• 12 Daily Coyote // Mar 11, 2011 at 11:01 am

    I used to shoot bands all the time – I used my Canon 28-70 / 2.8 lens ~ it allows for full stage wide angle shots as well as action portraits of individual members. I love this lens.

    I was shooting bands in the days before digital and shot film – I always used high speed film (high ISO) ~ *at least* ISO 400, and with B&W I often used ISO 3200. A high ISO allows for high shutter speeds to capture action. You can test altering the ISO in your digi camera to see how high you can go without getting too much noise.

    The other key for shooting bands is to get CLOSE! Gotta be close to the stage. Run around to find different angles – sometimes a light can be horrid from one side and gorgeous from the other (never use flash!!!). Shooting bands was always a full on cardio-acrobatic workout… I loved those days!

  • 13 megan // Mar 11, 2011 at 11:03 am

    Thank you all for the helpful advice! I will save up for a lens that will at least get me closer. And next time I’ll drag my tripod along.

    Whitney – I have that lens but in most cases I need a lens that will zoom, or at least get me much closer. I’m usually so very far away from the stage that with the 1.8 all I get is two tiny bright people on a stage that seems miles away.

  • 14 Jen Alien-Spouse // Mar 11, 2011 at 11:51 am

    When my husband was playing bass in a band I became their official photographer – Purely because I carry a battered little point-and-shoot with me at all times.

    The best shots of the band themselves (who were all ridiculously handsome) tended to be taken during soundchecks, when the light was normal and there was less jostling of the audience. That said I really loved to try and capture the feeling of the gigs by taking deliberately blurry photos with backlighting and weird colours.

  • 15 Lindsey // Mar 11, 2011 at 3:18 pm

    I work at Glazer’s, but I am here just as a fan of your blog. You should stop in some time and chat up our awesome sales lady Laura. She shoots a ton of shows for the Weekly and the Stranger. Here’s her flickr.

    Her favorite lens is the Canon 35 1.4, but she shoots shows mostly from the pit up front. I can tell you that the gelled lighting is a pain for all shows. Most venues won’t let you use flash. It’s annoying for the band and fans, so you’ll definitely need a fast lens. Good luck and happy shoooting!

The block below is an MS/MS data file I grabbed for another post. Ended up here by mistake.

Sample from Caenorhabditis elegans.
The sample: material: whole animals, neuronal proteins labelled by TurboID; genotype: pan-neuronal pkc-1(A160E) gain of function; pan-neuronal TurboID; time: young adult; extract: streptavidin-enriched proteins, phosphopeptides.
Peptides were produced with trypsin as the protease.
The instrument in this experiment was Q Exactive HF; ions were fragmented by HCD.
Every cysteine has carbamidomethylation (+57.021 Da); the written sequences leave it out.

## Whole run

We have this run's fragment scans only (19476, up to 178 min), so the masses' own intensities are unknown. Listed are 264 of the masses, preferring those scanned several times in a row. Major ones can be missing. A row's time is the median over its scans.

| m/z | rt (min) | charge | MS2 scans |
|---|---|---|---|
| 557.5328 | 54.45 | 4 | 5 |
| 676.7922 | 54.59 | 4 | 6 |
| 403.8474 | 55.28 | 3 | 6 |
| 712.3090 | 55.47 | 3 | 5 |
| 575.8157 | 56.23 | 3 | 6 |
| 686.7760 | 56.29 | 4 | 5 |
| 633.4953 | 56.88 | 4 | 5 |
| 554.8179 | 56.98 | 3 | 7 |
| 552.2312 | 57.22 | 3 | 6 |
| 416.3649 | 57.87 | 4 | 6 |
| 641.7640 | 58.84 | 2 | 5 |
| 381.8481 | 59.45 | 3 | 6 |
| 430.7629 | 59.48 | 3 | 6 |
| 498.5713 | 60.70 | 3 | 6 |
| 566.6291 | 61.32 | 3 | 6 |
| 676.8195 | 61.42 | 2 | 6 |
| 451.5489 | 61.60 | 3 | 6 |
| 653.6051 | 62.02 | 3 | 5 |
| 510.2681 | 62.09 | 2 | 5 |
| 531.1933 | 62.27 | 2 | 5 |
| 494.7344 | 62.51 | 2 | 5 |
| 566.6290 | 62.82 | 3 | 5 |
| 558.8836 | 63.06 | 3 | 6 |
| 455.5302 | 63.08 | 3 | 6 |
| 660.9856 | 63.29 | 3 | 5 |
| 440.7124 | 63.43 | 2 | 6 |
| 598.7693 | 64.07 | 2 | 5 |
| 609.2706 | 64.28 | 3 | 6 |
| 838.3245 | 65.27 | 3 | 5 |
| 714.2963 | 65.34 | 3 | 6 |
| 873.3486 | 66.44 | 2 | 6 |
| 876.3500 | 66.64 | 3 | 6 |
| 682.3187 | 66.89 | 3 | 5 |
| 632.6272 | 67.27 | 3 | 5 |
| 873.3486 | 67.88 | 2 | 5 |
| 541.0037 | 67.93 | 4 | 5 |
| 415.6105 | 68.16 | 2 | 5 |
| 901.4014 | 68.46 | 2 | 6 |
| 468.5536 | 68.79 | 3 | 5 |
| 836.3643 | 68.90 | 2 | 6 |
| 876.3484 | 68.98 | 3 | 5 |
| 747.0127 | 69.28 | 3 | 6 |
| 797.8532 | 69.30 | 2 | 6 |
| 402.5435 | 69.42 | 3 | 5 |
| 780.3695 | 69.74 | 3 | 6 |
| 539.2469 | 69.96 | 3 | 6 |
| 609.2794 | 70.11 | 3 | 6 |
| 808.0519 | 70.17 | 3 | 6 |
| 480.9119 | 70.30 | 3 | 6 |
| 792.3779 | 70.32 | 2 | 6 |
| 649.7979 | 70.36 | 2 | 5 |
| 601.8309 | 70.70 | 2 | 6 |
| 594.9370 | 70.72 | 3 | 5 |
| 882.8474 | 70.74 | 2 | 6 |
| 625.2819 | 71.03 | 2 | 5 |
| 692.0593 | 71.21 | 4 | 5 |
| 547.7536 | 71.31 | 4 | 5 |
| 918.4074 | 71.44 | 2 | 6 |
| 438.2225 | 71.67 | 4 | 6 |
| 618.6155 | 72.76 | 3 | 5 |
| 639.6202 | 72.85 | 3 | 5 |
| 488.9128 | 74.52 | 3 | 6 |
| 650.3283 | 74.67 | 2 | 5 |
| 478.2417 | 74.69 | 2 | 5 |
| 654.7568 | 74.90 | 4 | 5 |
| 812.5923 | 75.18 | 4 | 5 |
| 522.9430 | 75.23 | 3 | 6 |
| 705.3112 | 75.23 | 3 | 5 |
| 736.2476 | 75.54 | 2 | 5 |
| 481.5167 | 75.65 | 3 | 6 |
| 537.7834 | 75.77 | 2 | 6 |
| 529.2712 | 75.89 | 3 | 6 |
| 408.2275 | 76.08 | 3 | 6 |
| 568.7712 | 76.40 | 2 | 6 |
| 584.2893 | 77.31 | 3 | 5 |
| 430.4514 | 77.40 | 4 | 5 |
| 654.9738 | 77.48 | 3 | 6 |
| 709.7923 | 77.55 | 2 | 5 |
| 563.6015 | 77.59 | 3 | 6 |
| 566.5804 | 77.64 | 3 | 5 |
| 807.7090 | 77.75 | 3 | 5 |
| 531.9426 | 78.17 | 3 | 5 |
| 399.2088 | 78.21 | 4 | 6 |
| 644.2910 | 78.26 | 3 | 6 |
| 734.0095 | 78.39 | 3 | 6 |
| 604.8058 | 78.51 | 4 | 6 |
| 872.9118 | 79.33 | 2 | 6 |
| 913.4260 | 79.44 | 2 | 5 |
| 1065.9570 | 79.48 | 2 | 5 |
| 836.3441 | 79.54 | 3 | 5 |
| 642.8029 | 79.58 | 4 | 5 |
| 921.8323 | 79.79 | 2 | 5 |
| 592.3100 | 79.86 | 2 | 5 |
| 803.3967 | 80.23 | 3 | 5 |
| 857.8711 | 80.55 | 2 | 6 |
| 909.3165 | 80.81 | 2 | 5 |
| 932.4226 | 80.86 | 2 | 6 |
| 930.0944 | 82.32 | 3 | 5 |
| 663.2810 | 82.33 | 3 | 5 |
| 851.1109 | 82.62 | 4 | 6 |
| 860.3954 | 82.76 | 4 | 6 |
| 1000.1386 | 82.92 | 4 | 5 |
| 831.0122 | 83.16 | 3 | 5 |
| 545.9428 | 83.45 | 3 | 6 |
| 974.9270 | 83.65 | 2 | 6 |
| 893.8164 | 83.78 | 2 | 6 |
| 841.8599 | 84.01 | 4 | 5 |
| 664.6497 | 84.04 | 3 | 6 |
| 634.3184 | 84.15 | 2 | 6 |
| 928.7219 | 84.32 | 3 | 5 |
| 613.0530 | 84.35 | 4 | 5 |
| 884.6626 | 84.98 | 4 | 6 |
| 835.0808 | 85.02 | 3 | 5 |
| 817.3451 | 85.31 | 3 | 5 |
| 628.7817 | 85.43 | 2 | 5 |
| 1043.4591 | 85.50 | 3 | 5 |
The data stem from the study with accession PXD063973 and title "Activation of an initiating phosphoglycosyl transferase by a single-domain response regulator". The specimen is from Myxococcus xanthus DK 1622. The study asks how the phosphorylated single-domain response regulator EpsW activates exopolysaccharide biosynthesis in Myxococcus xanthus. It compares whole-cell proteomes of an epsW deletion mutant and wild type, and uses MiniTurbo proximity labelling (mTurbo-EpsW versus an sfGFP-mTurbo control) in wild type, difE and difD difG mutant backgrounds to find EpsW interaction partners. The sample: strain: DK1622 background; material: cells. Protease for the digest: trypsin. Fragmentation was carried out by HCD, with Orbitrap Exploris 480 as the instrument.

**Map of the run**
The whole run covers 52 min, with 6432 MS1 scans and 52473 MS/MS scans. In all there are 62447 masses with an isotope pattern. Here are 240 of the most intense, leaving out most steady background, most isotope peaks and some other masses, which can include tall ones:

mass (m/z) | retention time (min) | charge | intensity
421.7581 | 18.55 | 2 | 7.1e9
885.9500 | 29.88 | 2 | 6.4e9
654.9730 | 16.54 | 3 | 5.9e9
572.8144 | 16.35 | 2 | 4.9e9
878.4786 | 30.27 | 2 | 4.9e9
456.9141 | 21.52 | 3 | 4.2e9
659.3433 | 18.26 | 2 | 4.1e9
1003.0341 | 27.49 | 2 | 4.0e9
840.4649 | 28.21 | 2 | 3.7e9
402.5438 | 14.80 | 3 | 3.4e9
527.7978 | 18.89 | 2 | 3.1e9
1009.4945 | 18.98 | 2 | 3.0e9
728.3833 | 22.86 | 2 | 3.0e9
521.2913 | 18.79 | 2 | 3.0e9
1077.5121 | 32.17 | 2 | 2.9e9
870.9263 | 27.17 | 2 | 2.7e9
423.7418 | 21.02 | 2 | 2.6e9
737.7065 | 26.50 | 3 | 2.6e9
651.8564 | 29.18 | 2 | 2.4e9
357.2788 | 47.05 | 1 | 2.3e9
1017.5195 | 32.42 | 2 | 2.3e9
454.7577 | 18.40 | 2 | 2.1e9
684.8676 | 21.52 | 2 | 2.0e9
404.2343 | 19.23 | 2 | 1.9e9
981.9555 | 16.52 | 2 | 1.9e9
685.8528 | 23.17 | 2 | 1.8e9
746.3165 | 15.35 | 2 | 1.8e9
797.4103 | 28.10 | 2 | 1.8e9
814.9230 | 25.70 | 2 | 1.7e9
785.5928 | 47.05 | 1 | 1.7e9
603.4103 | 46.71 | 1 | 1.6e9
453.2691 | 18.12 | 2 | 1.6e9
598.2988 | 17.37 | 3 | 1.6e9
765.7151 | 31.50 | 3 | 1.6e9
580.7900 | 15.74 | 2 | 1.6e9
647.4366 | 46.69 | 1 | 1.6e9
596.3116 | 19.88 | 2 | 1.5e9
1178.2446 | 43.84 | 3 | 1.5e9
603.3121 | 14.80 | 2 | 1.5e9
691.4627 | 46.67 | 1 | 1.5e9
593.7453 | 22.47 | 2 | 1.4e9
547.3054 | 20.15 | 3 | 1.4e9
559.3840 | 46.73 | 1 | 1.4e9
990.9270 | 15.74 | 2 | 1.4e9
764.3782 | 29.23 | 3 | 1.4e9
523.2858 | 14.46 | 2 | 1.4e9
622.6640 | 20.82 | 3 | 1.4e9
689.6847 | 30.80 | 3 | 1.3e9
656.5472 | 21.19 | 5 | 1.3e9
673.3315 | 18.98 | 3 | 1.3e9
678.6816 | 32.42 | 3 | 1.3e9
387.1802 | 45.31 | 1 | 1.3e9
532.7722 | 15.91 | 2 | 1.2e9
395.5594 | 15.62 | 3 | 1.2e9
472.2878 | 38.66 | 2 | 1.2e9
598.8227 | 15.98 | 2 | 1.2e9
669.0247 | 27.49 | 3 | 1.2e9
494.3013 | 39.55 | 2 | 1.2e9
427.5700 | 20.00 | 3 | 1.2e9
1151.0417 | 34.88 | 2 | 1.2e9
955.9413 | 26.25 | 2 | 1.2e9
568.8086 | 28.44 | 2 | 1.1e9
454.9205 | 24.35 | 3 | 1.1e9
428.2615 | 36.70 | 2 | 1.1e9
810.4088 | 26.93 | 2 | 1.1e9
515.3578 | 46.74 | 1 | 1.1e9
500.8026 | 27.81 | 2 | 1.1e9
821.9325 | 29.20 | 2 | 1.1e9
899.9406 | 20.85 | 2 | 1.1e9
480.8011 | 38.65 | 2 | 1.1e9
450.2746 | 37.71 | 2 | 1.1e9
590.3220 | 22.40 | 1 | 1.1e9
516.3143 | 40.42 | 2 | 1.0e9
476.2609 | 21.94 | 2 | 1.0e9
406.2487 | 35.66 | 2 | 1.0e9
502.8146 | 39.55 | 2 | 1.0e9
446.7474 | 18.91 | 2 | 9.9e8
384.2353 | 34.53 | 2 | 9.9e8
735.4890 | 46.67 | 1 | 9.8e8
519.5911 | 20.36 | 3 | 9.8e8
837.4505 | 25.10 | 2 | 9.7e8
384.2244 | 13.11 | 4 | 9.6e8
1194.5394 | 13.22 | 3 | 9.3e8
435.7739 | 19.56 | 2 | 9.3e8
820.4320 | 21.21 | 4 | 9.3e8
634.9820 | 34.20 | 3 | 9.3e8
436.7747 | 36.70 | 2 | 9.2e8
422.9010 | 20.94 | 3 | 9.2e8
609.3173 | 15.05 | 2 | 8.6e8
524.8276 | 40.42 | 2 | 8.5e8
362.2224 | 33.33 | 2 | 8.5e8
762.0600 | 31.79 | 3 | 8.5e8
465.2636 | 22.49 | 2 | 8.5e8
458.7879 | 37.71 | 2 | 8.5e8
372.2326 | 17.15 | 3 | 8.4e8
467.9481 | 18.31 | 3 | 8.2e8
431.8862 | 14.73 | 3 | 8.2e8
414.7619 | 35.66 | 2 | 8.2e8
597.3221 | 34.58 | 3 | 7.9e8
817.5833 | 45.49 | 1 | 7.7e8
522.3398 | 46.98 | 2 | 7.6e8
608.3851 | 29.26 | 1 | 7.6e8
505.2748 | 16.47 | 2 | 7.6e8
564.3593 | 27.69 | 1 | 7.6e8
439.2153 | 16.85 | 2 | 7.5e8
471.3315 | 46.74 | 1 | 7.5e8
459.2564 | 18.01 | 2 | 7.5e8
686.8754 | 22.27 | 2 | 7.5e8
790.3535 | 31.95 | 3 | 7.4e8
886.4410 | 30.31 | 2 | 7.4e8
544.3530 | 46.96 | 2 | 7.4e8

• 16 Lindsey // Mar 11, 2011 at 3:19 pm

    I should add that I just do the marketing and event planning for Glazer’s, so I’m not the foremost lens expert. But Laura is. :)

  • 17 Candace // Mar 11, 2011 at 4:42 pm

    Ooh! I know! The Canon EF 50mm, 1:1.8 lens (or is that the one you have now?). I got one for Christmas and my live gig photos have never been better. I also play with the ISO and the F-stop & aperture settings. That lens will also give you really good bokeh effects.

  • 18 Alyson // Mar 11, 2011 at 5:59 pm

    If you figure it out, please post the answer. I would love to know.

  • 19 whitney // Mar 11, 2011 at 7:31 pm

    Yes, as much as I love to 50mm, you do need to be close to the stage for it to be effective. I’m loving reading all the solutions and links everyone is coming up with!

  • 20 Mel // Mar 12, 2011 at 6:48 pm

    My husband ( is a band photographer and has used all kinds of lenses for his Canon digital cameras. He gets classic blur and movement by using the flash, shooting in color and converting to black and white later, and using a longer exposure time. The kit lens that comes with the camera is ok, but for band photography, a wider lens looks better I think, even though the 50mm lens is cheaper. He uses that for portraits and not live shots.
    I shoot film and I use very similar settings and it works well for me.

  • 21 Jill // Mar 13, 2011 at 6:09 am

    When I do this, I use my 50mm lens and an external flash. And I try to get as close as I can to the subject!

  • 22 Kate // Mar 13, 2011 at 2:47 pm

    This photographer has great inspiration and great advice. Perhaps something on his site will help.
    Good luck! Love the blog (though curses on you for linking to those French muffins…I am now dreaming of them).

  • 23 Dalila // Mar 14, 2011 at 8:17 am

    Megan, embrace the strange colours and blurr! Crazy coloured lights mean that you’ve been at a show and it’s real! And the blurring arm shows that there’s action.
    I use a vibration reduction 18-105mm zoom lens at shows so I can use my largest aperture and a slow shutter speed. Where there are tables, I bring my gorillapod tripod to set on the table as lugging my large tripod is too clunky. I’ve linked to some my music shots if you want ideas.
    I’d love to see you pick at least one of those photos to show us!